Making friends on the dancefloor
A very small boy stands in the middle of a circle of children and, as music plays, he performs a series of movements for them to copy. "Big, strong movements, Roy," calls out the dance teacher encouragingly.
Roy's movements are not big or strong, but slight - the hunching of a shoulder, the turn of his head - but the other children, many of whom are twice his size, copy him faithfully. The beaming look on his face shows just how much this matters to him and how he is enjoying his turn at the centre of things.
Roy is one of a group of children with disabilities from Paternoster Special School in Cirencester, taking part in a week-long dance project called Awakenings, with pupils from a neighbouring mainstream school, Watermoor Primary. The idea of the project, which is organised by Gloucestershire Dance and funded by Children in Need, is to foster friendships between children at the two schools by encouraging them to communicate through movement.
"Dance is an easy way into this," explains Katie MacCabe, one of three dance specialists leading the project. "It's all elbows, hands, feet - they're not having to think too much about it."
The children continue the session with more work on space (a topic both schools have been studying in the classroom), pretending to moonwalk, protecting themselves from a meteorite shower, turning themselves into robots and space snakes. Then they get into groups and collaborate to form weird and wonderful space monsters. Bigger children carry small ones on their backs, and one Watermoor girl quite naturally takes charge of a boy in his wheelchair, helping the others to build their monster around him.
When the Year 5 Watermoor children and key stage 2 Paternoster children first met, there was a distinct wariness on both sides, a tendency for them to stick with their own friends or carers, says Sarah Shaw, education officer at Gloucestershire Dance, who has run a number of projects of this type in recent years. But this is their third day, and already there are new alliances being formed, a growing trust and a sense that they can enjoy themselves together.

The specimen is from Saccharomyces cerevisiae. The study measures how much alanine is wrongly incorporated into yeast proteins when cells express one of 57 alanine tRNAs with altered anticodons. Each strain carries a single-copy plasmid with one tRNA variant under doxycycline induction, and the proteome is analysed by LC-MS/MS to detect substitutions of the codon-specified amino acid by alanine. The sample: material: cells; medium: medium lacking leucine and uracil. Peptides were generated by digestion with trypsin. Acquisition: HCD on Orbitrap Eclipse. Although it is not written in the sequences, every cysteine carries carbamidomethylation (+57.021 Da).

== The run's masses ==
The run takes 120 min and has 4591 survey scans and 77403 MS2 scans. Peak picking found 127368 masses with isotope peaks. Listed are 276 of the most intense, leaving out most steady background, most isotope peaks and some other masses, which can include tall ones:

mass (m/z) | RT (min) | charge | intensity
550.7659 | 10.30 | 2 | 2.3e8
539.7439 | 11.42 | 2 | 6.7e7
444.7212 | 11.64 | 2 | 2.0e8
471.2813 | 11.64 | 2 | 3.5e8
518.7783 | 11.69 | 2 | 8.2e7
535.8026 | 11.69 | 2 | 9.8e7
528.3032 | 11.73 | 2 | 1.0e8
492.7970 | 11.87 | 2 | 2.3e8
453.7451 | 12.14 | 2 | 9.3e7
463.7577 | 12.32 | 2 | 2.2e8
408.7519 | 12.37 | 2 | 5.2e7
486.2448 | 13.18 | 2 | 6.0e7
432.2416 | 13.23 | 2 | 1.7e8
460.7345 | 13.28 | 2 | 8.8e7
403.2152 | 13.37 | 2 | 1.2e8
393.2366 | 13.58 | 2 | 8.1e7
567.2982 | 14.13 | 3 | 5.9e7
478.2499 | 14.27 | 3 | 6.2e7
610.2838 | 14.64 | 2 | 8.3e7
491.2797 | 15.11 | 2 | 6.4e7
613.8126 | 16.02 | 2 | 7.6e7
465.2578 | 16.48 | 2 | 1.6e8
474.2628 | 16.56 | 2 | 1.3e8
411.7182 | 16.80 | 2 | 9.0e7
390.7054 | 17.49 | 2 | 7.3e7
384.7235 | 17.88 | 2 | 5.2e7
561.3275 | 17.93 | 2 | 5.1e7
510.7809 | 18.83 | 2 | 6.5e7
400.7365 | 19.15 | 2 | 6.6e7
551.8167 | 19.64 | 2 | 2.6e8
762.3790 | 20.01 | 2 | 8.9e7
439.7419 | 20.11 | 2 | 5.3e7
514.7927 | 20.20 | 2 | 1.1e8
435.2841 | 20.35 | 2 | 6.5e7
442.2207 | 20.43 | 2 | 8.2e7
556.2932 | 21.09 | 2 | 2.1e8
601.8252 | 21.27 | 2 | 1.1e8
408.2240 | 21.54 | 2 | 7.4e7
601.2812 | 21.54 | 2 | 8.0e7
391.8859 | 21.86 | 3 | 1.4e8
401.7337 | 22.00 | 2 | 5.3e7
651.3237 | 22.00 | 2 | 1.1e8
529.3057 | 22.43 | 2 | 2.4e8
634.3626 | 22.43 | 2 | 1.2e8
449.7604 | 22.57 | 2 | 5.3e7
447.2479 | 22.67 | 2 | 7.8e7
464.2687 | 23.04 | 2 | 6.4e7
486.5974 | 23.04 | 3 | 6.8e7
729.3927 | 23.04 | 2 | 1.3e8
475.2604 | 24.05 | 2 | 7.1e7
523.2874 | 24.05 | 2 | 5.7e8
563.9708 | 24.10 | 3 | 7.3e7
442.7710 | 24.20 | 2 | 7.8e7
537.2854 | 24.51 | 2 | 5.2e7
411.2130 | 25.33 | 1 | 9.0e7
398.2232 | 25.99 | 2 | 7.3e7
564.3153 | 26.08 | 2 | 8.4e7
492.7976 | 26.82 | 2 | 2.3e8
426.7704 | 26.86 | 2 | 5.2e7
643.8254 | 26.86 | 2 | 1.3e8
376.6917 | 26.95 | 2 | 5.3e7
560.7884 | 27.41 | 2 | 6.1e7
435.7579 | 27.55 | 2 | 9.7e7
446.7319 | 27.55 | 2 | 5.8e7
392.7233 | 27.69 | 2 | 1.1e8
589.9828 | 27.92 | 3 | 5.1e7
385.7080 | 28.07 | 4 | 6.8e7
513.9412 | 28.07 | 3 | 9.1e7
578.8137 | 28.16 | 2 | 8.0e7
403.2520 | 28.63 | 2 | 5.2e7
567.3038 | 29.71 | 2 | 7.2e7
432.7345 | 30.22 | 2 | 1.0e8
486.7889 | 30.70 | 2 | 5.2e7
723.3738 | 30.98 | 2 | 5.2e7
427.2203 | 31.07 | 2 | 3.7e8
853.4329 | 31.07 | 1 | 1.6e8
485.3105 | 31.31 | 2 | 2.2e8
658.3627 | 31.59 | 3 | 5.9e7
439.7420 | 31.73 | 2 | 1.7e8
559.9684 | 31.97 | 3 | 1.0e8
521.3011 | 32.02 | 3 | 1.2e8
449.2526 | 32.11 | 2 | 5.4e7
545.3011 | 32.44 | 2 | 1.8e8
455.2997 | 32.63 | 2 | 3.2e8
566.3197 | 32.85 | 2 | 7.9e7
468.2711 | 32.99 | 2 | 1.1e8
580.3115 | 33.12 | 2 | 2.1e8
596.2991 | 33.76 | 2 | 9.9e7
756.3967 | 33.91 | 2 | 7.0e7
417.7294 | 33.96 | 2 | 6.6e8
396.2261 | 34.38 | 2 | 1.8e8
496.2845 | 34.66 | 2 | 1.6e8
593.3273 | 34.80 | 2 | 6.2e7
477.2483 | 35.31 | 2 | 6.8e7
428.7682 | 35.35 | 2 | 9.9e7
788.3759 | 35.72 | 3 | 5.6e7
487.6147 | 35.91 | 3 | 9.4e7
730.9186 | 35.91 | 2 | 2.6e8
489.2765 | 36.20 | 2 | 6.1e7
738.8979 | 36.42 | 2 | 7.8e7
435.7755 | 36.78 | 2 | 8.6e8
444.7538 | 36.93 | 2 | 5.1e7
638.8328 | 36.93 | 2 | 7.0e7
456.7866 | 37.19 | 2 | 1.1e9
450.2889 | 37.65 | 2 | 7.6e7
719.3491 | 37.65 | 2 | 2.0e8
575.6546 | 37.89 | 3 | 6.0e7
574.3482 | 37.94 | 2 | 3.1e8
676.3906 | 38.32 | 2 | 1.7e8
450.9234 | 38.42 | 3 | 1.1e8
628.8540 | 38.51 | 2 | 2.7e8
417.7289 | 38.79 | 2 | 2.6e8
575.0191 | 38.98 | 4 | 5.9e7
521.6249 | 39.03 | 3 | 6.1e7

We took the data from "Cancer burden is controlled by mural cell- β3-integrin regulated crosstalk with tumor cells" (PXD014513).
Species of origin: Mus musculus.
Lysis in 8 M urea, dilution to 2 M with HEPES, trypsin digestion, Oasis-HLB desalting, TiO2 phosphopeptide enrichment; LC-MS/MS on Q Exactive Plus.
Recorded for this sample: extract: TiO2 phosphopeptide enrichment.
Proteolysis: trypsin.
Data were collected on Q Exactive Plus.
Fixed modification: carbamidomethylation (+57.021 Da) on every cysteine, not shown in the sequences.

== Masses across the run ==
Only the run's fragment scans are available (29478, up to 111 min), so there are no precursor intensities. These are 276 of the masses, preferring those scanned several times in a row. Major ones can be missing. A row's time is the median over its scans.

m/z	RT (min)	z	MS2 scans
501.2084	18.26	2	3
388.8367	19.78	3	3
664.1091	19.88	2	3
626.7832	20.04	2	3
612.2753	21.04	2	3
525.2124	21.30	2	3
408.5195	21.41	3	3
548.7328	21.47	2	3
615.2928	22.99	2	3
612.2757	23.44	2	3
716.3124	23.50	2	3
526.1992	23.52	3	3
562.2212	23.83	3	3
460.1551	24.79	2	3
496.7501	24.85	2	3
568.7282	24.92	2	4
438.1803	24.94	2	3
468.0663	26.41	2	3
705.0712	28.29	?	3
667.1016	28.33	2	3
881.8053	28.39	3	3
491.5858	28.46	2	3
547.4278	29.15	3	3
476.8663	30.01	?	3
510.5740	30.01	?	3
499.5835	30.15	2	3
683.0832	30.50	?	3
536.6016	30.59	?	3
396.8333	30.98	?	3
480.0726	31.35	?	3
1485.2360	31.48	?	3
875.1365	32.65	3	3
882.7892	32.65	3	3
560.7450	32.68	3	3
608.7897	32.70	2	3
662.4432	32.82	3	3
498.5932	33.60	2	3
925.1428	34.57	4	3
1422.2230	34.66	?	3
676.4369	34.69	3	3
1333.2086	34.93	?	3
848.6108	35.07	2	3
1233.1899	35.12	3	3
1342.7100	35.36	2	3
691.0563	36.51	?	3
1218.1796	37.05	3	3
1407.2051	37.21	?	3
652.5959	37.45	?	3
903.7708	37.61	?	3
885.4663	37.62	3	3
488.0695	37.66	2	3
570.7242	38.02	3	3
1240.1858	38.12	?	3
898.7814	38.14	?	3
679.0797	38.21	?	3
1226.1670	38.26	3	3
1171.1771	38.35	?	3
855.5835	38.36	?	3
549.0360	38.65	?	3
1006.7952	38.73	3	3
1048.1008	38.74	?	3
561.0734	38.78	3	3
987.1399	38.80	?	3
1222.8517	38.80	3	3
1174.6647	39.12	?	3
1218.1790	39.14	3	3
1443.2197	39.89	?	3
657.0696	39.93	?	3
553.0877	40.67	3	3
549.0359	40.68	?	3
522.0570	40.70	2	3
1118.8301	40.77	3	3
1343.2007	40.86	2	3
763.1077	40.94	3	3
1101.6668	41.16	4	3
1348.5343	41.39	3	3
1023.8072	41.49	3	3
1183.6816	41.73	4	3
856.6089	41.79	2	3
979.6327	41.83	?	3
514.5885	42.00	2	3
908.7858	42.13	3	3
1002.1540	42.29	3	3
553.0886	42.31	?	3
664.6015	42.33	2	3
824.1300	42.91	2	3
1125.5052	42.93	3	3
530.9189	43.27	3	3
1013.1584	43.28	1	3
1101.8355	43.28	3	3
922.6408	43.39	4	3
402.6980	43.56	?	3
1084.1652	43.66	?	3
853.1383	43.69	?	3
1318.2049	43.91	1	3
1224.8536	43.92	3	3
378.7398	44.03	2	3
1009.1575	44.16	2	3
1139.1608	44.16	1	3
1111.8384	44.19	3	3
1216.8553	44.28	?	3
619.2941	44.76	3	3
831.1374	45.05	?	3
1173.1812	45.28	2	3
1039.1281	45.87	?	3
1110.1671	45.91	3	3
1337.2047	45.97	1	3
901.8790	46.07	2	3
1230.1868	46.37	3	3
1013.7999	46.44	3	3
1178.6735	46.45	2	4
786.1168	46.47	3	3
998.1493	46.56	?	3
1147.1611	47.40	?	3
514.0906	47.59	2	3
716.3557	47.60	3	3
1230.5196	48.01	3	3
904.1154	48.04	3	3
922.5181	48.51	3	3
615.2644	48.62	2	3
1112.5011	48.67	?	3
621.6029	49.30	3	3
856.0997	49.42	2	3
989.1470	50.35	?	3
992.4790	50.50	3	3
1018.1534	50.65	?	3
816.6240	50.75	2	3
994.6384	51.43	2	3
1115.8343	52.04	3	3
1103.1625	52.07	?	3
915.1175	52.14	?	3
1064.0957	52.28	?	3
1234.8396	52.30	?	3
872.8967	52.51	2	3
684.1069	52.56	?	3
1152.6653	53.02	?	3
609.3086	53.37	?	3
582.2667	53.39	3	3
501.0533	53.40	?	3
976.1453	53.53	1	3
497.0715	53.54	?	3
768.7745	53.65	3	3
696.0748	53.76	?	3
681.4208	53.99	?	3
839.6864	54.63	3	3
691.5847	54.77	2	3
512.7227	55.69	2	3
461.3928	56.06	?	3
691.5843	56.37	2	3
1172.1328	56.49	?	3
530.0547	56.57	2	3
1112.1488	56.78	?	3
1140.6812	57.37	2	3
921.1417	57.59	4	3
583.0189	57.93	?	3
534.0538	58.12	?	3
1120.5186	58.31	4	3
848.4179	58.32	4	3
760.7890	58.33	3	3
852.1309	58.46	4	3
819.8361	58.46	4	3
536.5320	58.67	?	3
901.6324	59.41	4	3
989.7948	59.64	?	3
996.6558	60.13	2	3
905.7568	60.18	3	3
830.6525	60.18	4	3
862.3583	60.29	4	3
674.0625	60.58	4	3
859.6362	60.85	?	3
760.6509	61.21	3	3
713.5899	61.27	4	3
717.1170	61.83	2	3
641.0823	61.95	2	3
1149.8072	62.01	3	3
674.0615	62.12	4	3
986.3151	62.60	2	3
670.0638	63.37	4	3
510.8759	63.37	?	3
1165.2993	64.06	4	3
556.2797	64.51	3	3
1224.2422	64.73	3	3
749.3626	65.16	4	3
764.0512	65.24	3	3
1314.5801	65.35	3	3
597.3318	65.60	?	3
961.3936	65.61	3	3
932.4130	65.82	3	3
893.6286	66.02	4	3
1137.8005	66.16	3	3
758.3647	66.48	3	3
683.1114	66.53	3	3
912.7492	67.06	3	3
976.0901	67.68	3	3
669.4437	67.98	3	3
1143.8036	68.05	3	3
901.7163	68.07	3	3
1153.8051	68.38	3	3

"At first it felt spooky that we couldn't always understand them, because they don't look very different from us," says Ned, 10, from Watermoor.
"I felt embarrassed the first time because I didn't know them," says Jessica, 10, also from Watermoor. "But when we kept on doing things, it was good fun. I think it's good for the Paternoster people to get more friends, and I like helping them as well."
The idea of the project is that children from both schools stand to gain, widening their experience of children not exactly like themselves. Children from the special school grow in confidence, say the dance teachers, by team-working with their mainstream peers, and rely less and less on their carers as the sessions progress. Mainstream children learn patience and sensitivity, and begin to shed any fears they may have of people with disabilities.
"Sometimes people with disabilities are seen as different and that's it," says Sarah Fox, Watermoor PE co-ordinator, who is observing the sessions.
"This project is an excellent way for our children to understand that in all communities there are some people who are different, but that they can all work together to produce something that is enjoyable for everybody."
During the week, some of the younger Paternoster children stay on for lunch at Watermoor School and go out in the playground. A bevy of solicitous Watermoor girls quickly gathers round Christian in his wheelchair, but Roy and a few others are soon getting involved in Watermoor games of football.
In return, the Paternoster children will show some of the Watermoor Year 5 round their own school, where the special equipment in the sensory room is always a star attraction.
The week ends not with a formal performance, but with the different dance groups choosing perhaps to show some of their work to each other, or to others in the school. Staff will also try to arrange a follow-up event for next term, says Sarah Shaw, as the children are often genuinely sorry to part at the end of the week.
Some schools that have worked together on projects like this find ways of continuing their dance work; others need more support, and Sarah Shaw says a next step would be to gain funding to produce guidance to help schools, and other agencies, take inclusive dance further.
This is inclusion by the slow but steady route. Peter Barton, headteacher of Paternoster Special School, says the national curriculum has squeezed out some of the joint arts initiatives that schools such as this practised in the past, and he would like to see more of them, but only where appropriate.
"We recognise the value of inclusion, but believe it needs to be done on an individual basis - in terms of what each child needs, and what each child can cope with. It is also important that inclusion is seen as a two-way process: not just what special needs children can gain from the mainstream, but what we can offer to mainstream children."
Gloucestershire Dance Tel: 01452 550431Email: email@example.com